The 1-D linear array of microtunnels necessitated a scanning system for the capture of 2-D images. We employed a computer-controlled z -axis stage to incrementally raise the sample between scans. One horizontal line image of the sample was taken through the AFA at each step, and a final 2-D image was assembled from the stacked line images. Hence, an entire region of the sample could be passed through the field of view of the AFA and imaged. The experimental setup shown in Fig. 1 was based on the reflection-based angular domain imaging configuration. A thin uniform line of light from a pulsed laser source was used to excite the fluorescent target. The AFA accepted the minimally deviated photons, while the photons outside the acceptance angle of the AFA were rejected. The addition of time gating to the imaging system created a mode-lock mechanism that minimized the effects of stray light by synchronization of the gate intensified CCD with the incoming laser pulse. Although we used a pulsed illumination setup, the gate width of the camera was wide enough to capture the entire light pulse mimicking a CW laser setup (i.e., early arriving photons were not discriminated). The light intensity on the detection side of the AFA had a sinusoidal pattern due to the periodic pattern of microchannels and walls between them. To remove the artifact effect of the microchannel profile on the resultant images (as shown in our previous work5, 6, 7, 8, 9, 10), the upper limit envelope of the sinusoidal pattern was calculated for each AFA line profile to interpolate the maximum light intensity at each microchannel.

In order to evaluate the performance of ADFI, the spatial resolution and contrast were quantified and compared with results from two conventional fluorescent imaging configurations (a focused lens system and a Keplerian lens and pinhole system), as shown in Fig. 1. Spatial resolution and contrast were quantified by fluorescent imaging of two glass tubes filled with 3,3 -diethylthiatricarbocyanine iodide (DTTC, 20μM ) embedded in a 1% Intralipid scattering medium. Figure 2 presents representative fluorescent images for the three detection methods at two depths within the scattering medium (i.e., at the surface and 1mm deep). Figure 2 shows the horizontal line intensity profile computed for each image for the 1mm depth shown in Fig. 2. Figure 2 presents the spatial resolution analysis based on the measurement of the target diameter at various depths divided by the measured diameter at the surface. The fluorescent target diameter (Dia.[depthx]) was calculated based on twice the distance between the position of the maximum and the location where the intensity was 0.707 of the maximum using the line profiles [e.g., Fig. 2]. The graph clearly shows the broadening of the fluorescent target as the depth increases, which was improved by implementation of the AFA. The focused lens system had the poorest spatial resolution at every depth tested. The lens-pinhole arrangement provided spatial resolution performance intermediate to the AFA and conventional lens-based systems. The image contrast as a function of depth was evaluated using the formula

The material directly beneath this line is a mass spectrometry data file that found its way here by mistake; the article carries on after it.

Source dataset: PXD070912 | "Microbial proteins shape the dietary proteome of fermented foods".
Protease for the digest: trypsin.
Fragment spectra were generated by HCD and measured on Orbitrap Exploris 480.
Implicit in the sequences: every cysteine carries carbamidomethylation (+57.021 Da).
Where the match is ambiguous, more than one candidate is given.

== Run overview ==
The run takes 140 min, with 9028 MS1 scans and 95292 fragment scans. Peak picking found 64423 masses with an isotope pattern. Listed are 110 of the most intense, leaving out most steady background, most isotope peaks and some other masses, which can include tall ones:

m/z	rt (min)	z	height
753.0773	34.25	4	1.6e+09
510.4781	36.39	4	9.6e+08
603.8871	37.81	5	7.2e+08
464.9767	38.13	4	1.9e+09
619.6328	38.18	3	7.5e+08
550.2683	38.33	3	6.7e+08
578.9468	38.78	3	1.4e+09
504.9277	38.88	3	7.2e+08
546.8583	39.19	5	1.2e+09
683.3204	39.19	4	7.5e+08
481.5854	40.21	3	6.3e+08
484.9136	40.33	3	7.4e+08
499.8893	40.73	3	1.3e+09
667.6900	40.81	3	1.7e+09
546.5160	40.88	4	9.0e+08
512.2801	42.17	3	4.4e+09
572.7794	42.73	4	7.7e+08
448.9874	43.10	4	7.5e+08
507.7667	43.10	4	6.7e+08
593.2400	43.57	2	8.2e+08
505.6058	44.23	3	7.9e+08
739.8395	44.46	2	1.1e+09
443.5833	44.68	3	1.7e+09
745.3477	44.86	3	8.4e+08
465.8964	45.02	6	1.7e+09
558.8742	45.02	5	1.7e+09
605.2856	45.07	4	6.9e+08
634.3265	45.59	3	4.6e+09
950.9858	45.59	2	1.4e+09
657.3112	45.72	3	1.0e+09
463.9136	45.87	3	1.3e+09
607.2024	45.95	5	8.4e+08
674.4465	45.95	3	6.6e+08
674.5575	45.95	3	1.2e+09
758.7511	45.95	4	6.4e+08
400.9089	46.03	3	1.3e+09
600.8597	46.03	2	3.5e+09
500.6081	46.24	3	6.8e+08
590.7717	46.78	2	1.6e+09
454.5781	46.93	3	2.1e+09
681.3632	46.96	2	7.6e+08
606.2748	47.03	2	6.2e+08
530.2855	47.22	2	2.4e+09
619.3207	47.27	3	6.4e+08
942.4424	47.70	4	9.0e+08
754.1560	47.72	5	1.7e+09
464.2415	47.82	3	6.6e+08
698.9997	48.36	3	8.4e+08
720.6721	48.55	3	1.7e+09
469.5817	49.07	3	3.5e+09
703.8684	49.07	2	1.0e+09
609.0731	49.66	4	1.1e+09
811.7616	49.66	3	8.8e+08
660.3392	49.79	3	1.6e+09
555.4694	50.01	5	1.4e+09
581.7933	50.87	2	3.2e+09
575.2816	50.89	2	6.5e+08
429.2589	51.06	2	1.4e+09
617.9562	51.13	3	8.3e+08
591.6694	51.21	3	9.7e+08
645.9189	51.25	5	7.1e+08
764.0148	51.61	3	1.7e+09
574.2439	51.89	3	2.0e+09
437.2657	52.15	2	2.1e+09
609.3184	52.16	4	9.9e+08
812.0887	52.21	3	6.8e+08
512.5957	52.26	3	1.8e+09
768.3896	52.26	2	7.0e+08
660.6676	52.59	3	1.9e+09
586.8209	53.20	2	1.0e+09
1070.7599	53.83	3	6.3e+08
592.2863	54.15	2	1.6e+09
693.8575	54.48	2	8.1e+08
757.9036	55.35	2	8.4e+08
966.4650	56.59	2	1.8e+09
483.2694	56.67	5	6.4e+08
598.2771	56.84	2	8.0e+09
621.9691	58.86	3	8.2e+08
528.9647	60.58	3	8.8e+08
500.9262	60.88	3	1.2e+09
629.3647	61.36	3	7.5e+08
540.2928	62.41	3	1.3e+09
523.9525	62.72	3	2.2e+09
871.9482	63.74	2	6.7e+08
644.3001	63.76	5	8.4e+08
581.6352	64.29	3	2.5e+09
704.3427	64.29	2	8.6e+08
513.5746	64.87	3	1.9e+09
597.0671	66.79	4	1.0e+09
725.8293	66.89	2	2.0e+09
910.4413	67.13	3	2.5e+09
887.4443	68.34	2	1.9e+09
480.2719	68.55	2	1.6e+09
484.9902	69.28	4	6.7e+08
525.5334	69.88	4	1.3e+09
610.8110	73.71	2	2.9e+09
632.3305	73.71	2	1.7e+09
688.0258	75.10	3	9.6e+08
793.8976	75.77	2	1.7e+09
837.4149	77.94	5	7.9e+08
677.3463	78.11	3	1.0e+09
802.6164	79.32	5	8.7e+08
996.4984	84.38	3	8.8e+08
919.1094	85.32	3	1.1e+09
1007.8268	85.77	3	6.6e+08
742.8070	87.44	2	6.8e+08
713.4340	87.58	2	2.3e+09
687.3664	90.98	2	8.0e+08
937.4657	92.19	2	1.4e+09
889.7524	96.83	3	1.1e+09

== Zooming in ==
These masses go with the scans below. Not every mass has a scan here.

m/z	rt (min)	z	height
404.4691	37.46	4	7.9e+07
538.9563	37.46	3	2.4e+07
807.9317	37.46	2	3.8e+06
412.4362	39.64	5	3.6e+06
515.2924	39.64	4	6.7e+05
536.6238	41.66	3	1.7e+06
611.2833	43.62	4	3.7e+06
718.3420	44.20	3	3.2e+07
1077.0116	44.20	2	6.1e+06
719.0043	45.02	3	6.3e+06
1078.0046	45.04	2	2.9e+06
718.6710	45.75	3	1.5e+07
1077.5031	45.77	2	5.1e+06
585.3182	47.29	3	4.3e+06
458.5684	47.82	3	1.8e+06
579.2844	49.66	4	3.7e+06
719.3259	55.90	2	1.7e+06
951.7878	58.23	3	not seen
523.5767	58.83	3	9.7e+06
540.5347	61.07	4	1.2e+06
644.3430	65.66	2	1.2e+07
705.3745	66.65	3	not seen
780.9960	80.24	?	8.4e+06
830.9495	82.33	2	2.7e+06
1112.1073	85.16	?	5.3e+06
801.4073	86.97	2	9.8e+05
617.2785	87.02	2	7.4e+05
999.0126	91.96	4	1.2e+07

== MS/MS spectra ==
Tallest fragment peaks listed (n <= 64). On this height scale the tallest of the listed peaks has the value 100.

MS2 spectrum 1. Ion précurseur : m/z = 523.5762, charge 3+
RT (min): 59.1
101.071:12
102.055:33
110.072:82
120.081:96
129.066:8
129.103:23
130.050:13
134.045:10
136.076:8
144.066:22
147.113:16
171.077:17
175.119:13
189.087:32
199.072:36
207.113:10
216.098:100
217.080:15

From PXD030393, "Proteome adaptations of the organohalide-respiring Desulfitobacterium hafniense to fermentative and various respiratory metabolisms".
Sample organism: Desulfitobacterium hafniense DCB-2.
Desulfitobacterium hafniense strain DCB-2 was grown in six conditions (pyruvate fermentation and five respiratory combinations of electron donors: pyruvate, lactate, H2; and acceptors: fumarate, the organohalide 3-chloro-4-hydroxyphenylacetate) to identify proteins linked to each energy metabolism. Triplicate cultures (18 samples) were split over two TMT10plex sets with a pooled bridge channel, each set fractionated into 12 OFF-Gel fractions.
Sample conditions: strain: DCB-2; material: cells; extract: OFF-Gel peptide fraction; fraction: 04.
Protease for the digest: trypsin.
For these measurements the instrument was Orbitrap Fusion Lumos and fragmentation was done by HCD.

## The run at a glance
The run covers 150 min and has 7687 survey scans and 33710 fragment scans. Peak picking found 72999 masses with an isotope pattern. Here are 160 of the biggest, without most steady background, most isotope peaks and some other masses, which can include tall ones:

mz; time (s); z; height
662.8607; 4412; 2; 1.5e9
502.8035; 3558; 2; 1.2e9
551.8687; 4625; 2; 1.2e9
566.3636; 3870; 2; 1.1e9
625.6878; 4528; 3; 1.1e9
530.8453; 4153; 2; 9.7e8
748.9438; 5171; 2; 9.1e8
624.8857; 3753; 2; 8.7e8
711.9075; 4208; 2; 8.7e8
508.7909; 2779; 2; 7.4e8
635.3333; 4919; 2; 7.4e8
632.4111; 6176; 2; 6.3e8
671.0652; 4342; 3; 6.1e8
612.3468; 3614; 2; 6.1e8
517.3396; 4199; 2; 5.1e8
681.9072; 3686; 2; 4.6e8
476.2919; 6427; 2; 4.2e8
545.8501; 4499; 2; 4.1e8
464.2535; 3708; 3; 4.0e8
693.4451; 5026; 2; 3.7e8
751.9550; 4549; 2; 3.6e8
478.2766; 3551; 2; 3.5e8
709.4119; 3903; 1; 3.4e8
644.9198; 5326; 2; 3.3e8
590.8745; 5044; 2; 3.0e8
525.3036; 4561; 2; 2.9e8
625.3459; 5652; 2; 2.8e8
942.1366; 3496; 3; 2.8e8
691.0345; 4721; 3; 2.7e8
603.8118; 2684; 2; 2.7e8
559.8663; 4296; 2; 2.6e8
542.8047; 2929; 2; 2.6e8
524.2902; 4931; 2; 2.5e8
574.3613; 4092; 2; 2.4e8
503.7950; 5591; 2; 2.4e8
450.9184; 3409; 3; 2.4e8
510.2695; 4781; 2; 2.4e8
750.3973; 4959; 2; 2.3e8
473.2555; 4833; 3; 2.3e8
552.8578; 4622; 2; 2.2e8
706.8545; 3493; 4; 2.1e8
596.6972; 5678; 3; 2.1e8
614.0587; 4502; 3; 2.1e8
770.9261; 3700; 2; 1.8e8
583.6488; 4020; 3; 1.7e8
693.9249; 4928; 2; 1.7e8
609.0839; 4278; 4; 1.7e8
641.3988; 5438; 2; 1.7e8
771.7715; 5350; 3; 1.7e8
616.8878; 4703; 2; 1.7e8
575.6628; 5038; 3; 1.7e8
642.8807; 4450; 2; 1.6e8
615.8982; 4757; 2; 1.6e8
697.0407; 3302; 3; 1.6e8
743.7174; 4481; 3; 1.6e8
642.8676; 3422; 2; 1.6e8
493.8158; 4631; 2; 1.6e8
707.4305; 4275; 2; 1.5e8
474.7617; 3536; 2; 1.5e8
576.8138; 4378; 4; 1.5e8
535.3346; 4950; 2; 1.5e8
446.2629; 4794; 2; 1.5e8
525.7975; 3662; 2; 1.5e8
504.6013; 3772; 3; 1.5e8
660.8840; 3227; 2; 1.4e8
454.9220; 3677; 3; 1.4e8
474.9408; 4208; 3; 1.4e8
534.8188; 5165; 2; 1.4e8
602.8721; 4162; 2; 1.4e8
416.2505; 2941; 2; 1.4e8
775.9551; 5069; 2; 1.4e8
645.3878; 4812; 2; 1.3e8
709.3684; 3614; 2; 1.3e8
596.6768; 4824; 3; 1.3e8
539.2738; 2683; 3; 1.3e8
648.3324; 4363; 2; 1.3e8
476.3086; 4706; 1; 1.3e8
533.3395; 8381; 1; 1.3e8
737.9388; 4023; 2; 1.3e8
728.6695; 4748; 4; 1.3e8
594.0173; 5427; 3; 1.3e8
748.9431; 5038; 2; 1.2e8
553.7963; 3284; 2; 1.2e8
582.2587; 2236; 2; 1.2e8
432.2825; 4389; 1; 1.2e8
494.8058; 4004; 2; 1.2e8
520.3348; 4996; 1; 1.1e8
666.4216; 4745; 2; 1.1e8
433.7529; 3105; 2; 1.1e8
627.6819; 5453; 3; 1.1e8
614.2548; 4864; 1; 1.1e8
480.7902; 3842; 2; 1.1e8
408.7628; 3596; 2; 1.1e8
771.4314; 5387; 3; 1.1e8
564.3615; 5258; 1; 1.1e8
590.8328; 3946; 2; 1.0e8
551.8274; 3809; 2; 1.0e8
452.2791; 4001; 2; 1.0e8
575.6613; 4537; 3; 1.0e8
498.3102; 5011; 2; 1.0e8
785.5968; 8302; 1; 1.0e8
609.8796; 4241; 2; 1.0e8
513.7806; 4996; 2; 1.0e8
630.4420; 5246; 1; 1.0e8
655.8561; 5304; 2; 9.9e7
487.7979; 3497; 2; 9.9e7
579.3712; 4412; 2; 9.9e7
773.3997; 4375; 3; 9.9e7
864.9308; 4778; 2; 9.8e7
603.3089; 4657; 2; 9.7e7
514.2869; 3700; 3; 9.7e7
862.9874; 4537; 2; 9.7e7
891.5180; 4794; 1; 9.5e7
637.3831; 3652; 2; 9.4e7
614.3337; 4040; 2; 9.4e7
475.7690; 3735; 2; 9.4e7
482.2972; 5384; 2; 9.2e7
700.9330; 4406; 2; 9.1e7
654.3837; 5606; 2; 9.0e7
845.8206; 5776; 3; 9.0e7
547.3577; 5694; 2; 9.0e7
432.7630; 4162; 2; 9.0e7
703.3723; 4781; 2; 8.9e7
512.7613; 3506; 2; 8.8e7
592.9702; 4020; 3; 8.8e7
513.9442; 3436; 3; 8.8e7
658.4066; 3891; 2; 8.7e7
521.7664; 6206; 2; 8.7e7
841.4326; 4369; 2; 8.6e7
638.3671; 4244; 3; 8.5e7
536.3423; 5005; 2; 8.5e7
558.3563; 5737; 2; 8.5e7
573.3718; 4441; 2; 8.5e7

Eq. 1

where Imax1 and Imax2 represent the maximum light intensity of two fluorescent tubes 1.5mm from each other, and Imin represents the minimum light intensity between them, shown in Fig. 2. The contrast ratio was much higher for ADFI than the conventional and lens-pinhole approaches at all target depths tested [Fig. 2]. Furthermore, the contrast ratio appeared to be relatively invariant up to a depth of 0.5mm for ADFI, where with the other methods, the contrast ratio dropped by nearly twofold. These results demonstrated that ADFI had better overall imaging performance when compared to a conventional lens or lens and pinhole arrangement.

Fig. 2

Angular domain fluorescent imaging in turbid media. Targets were two glass tubes filled with 20μM DTTC diluted in ethanol and placed at various depths (D2mm) from the detection surface of an optical cuvette (5cm×5cm×2cm) filled with 1% Intralipid: (a) image from lens system focused (f/2) to the surface of the sample (top), lens and pinhole system (acceptance angle=1.15deg ) (middle), and ADFI using AFA (bottom). (b) Line profiles from the images in (a) for D=1mm . (c) Spatial resolution analysis of the fluorescent targets as a function of depth. (d) Contrast ratio analysis of the fluorescent targets as a function of depth.


In order to demonstrate the capability of the ADFI at small animal imaging, a near-infrared (NIR) optical bone marker (IRDye 800-CW BoneTag) in a hairless mouse was used. This compound combined a fluorescent agent with a calcium-chelator and served as a marker of the mineralization process. For this experiment, we used a SKH1 mouse ( 6weeks old) and an intraperitoneal injection of 2nmol (100μl) dye. The mouse was euthanized 48h later, and the spine was imaged. For imaging, the mouse was placed in a 5-cm optical path cuvette in a prone position (i.e., back to the detector). We also obtained volumetric images from the same animal using a clinical x-ray computed tomography (CT) scanner (GE) for comparison. As shown in Fig. 3 , vertebrae of the mouse spine were visible by x-ray CT [Figs. 3 and 3], ADFI [Figs. 3] and by conventional reflection-based fluorescence imaging [Fig. 3]. The lens-based imaging system used the same optical setup (including pulsed laser and gated camera), but without the use of AFA and Keplerian lens system.